The Clovis City Council conducted a public information meeting on existing Regional Housing Needs (RHN) Overlay Zones and the council’s future changes.
Tuesday’s meeting comes six days before the council’s annual meeting to review and update properties included within the RHN Overlay Zone District.
David Merchen, the Clovis city planner responsible for the annual review and update presentation, headed the public forum. This forum was to inform the community of the potential changes that may take place at Monday’s March 15 meeting.
The goal of next Monday’s annual meeting is to update and list sites and parcels that will no longer qualify with the State Department of Housing and Community Development (HCD) regulations.
“At the time [of the review],…parcels that are no longer eligible can be removed. And any new parcels that may need to be added can do so,” Merchen said. “Parcels can be added during the annual review, as necessary, to allow the city to continue to meet its housing obligations.”
In 2018, the city established different programs, including the RHN Overlay Zone, to provide sufficient land inventory.
For each element housing cycle, the city must show sufficient land inventory to accommodate its housing needs. The state, as well as the Fresno County Council of Governments, determines the inventory. These updates take place every eight years.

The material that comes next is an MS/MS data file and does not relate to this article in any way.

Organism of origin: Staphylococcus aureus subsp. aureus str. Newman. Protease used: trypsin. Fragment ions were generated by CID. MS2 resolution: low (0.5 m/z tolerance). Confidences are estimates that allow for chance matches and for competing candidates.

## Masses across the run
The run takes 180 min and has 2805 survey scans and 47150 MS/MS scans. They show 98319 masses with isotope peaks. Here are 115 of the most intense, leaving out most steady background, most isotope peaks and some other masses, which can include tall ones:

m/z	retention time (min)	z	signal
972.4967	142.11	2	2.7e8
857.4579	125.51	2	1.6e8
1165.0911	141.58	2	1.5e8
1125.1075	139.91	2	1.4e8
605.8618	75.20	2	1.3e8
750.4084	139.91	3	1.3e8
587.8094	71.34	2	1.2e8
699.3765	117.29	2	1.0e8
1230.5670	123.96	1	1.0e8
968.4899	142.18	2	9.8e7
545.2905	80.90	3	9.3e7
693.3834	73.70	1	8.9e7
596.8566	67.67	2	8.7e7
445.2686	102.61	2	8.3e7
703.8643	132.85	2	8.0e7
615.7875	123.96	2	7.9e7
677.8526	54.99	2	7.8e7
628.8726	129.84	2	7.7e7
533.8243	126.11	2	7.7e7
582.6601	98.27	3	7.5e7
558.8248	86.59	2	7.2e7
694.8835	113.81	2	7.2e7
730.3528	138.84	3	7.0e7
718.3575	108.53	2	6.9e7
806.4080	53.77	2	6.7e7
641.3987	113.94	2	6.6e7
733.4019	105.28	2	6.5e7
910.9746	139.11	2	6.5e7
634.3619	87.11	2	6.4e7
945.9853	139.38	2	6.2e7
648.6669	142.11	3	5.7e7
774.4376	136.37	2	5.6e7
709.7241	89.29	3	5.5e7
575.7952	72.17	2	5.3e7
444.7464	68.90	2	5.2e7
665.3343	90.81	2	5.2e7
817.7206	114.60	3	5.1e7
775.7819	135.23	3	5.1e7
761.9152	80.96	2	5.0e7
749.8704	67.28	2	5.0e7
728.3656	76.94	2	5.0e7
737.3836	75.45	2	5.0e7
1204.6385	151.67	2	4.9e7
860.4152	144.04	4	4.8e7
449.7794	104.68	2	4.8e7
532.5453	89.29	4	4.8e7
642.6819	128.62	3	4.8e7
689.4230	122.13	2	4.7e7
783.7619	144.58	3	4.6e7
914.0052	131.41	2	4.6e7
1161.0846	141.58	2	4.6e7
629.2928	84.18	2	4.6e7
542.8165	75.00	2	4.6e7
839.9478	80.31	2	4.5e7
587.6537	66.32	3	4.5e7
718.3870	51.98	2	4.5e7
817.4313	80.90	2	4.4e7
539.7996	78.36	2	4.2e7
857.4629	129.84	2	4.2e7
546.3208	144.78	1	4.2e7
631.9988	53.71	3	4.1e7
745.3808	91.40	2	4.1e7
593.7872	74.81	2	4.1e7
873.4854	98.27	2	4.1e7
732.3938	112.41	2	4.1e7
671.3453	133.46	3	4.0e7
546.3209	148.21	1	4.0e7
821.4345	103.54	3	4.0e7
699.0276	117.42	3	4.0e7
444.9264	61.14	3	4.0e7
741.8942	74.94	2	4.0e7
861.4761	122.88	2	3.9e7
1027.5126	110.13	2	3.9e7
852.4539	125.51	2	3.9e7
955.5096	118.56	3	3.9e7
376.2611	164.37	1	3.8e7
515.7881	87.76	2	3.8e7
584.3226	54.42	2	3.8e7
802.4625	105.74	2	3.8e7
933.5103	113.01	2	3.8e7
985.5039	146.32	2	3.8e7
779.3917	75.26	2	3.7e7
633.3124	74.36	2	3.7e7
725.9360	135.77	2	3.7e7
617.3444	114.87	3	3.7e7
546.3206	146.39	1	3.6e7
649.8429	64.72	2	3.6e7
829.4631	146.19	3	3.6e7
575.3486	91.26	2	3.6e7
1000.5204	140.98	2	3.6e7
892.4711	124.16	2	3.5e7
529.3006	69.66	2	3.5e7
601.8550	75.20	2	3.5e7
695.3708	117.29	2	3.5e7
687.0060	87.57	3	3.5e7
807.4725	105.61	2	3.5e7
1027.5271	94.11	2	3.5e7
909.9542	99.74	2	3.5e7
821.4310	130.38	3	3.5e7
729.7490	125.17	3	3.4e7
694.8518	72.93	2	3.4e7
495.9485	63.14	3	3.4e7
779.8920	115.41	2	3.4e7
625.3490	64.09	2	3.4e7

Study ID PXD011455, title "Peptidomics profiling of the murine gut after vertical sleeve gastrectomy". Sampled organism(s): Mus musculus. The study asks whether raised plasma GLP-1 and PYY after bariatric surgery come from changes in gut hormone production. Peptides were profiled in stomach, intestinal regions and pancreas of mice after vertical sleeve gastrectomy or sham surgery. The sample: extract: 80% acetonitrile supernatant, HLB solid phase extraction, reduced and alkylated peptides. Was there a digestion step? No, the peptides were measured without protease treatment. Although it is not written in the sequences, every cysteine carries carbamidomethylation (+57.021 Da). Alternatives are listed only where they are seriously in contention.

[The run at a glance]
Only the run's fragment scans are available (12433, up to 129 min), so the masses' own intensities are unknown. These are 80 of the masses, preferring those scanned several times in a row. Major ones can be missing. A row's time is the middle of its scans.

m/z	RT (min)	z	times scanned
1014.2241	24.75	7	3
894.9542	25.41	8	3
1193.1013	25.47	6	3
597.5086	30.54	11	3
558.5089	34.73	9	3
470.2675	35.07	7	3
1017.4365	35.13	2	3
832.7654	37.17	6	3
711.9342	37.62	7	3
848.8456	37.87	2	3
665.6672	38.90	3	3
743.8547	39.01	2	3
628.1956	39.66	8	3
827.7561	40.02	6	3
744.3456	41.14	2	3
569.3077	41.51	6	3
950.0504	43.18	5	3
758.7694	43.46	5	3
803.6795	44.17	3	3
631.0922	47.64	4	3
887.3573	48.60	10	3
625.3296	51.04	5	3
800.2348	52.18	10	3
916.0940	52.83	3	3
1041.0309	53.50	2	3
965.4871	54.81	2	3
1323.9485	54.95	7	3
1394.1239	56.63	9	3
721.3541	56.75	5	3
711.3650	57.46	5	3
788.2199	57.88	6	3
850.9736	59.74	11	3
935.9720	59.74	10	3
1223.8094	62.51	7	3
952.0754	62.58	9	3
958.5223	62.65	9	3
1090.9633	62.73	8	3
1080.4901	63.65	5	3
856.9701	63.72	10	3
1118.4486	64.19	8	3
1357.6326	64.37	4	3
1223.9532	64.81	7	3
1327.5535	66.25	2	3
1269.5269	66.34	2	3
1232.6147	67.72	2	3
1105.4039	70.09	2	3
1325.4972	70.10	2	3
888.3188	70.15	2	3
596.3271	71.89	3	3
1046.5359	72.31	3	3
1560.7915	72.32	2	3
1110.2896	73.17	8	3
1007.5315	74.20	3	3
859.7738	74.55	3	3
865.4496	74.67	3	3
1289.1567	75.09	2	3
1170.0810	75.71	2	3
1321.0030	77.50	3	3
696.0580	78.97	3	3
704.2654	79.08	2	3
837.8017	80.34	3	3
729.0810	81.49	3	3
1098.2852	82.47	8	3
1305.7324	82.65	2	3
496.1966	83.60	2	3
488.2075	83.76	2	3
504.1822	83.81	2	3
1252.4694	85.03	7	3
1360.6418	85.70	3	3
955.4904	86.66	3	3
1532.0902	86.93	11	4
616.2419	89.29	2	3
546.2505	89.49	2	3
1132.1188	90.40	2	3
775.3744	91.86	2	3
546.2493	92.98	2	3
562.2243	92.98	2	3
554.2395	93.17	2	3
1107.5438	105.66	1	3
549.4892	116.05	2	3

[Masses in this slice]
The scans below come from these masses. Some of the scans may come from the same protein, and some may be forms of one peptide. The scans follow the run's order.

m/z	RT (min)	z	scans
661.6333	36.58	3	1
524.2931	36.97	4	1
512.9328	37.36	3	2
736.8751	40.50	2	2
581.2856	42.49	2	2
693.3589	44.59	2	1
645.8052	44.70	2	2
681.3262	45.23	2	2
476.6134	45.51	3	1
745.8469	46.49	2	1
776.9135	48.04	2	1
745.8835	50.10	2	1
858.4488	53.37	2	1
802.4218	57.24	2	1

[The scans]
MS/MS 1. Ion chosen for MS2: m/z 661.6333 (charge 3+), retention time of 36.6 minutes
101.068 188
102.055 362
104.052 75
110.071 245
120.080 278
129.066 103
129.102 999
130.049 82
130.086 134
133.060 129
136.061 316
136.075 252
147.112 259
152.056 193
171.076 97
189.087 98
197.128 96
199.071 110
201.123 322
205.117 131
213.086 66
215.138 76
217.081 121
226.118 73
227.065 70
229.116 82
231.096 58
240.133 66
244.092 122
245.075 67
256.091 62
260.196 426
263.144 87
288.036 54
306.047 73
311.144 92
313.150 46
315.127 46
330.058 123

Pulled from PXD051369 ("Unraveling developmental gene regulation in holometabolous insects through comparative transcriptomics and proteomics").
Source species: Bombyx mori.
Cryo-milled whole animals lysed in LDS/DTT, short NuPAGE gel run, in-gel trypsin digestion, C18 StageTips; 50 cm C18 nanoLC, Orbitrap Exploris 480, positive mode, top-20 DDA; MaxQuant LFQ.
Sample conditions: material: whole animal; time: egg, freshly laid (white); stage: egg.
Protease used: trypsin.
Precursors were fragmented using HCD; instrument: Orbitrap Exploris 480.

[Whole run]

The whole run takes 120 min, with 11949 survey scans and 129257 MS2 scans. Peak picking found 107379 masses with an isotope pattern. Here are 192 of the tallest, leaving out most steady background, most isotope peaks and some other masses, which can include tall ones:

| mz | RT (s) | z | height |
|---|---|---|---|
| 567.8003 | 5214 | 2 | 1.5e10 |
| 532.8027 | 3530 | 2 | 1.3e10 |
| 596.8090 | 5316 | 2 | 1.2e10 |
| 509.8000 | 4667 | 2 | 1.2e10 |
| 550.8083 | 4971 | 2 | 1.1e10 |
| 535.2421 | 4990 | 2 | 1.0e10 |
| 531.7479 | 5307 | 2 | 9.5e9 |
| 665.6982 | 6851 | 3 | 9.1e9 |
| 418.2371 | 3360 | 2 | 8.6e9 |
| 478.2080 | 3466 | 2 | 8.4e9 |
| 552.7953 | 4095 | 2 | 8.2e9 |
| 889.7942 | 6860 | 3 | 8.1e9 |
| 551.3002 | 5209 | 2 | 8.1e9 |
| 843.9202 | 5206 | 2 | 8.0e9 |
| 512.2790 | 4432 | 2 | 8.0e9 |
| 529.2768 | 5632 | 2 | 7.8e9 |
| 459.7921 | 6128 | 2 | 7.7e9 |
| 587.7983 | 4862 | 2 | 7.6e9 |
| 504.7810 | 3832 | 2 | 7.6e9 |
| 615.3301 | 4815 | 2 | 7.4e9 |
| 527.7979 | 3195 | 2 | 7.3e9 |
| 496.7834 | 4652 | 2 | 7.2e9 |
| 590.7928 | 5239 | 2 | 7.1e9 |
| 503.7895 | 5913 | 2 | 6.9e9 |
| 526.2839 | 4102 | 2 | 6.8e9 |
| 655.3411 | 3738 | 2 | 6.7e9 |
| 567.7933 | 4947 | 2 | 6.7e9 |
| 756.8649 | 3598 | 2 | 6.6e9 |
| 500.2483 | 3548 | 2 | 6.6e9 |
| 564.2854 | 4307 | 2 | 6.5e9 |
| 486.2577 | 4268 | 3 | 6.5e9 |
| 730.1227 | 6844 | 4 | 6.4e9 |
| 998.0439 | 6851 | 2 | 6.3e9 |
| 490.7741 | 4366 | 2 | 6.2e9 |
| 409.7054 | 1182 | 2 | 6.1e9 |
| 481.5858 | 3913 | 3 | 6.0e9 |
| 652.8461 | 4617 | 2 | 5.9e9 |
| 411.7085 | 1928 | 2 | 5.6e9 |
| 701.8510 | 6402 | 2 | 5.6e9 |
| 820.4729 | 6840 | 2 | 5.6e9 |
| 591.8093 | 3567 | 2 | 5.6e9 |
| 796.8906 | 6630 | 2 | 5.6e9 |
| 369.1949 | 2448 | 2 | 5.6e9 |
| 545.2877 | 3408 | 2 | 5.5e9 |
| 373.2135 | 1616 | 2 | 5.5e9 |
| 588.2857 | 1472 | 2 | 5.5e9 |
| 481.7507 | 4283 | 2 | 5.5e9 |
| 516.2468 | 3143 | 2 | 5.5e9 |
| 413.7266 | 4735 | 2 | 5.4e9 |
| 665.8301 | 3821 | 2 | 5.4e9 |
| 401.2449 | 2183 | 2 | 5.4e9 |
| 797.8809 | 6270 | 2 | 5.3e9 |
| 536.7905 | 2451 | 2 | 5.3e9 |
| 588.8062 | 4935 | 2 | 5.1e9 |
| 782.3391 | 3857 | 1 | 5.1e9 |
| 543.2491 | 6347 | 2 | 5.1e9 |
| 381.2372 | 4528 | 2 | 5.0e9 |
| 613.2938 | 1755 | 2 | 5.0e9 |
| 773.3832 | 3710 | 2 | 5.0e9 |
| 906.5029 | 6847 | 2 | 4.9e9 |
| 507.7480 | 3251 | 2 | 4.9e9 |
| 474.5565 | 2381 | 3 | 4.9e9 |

“We must provide an inventory for low, moderate and above moderate-income housing opportunities,” Merchen said. “The state [HCD]…generally determines, not exclusively, but makes a general determination…according to the number of units per acre, or the density.”
The city has recognized both sites that will need to be removed from the inventory for not meeting regulations and sites that will be added.
“The city council will review, both the removal of sites from the map that we’ve already determined really should be removed, and the addition of new overlay sites that meet the qualifications of the program,” Merchen said.
The city identified six sites in terms of new additions of overlay sites to meet the city’s requirement for high-density housing.
Located in the southern part of the city is a cluster of four of the six sites. A site north of Shaw Avenue is the fifth location, and the final site is nearby Herndon and Peach Avenues.
At the program’s initiation in 2018, there were 32 eligible sites identified, but two of those sites were removed from the program, leaving 30 sites in the city’s inventory.
The removal of an additional five original sites will also occur because those sites were developed with other projects that are not RHN Overlay eligible or qualifying projects.
In the newest map update, a total of seven of the original 32 sites will be removed.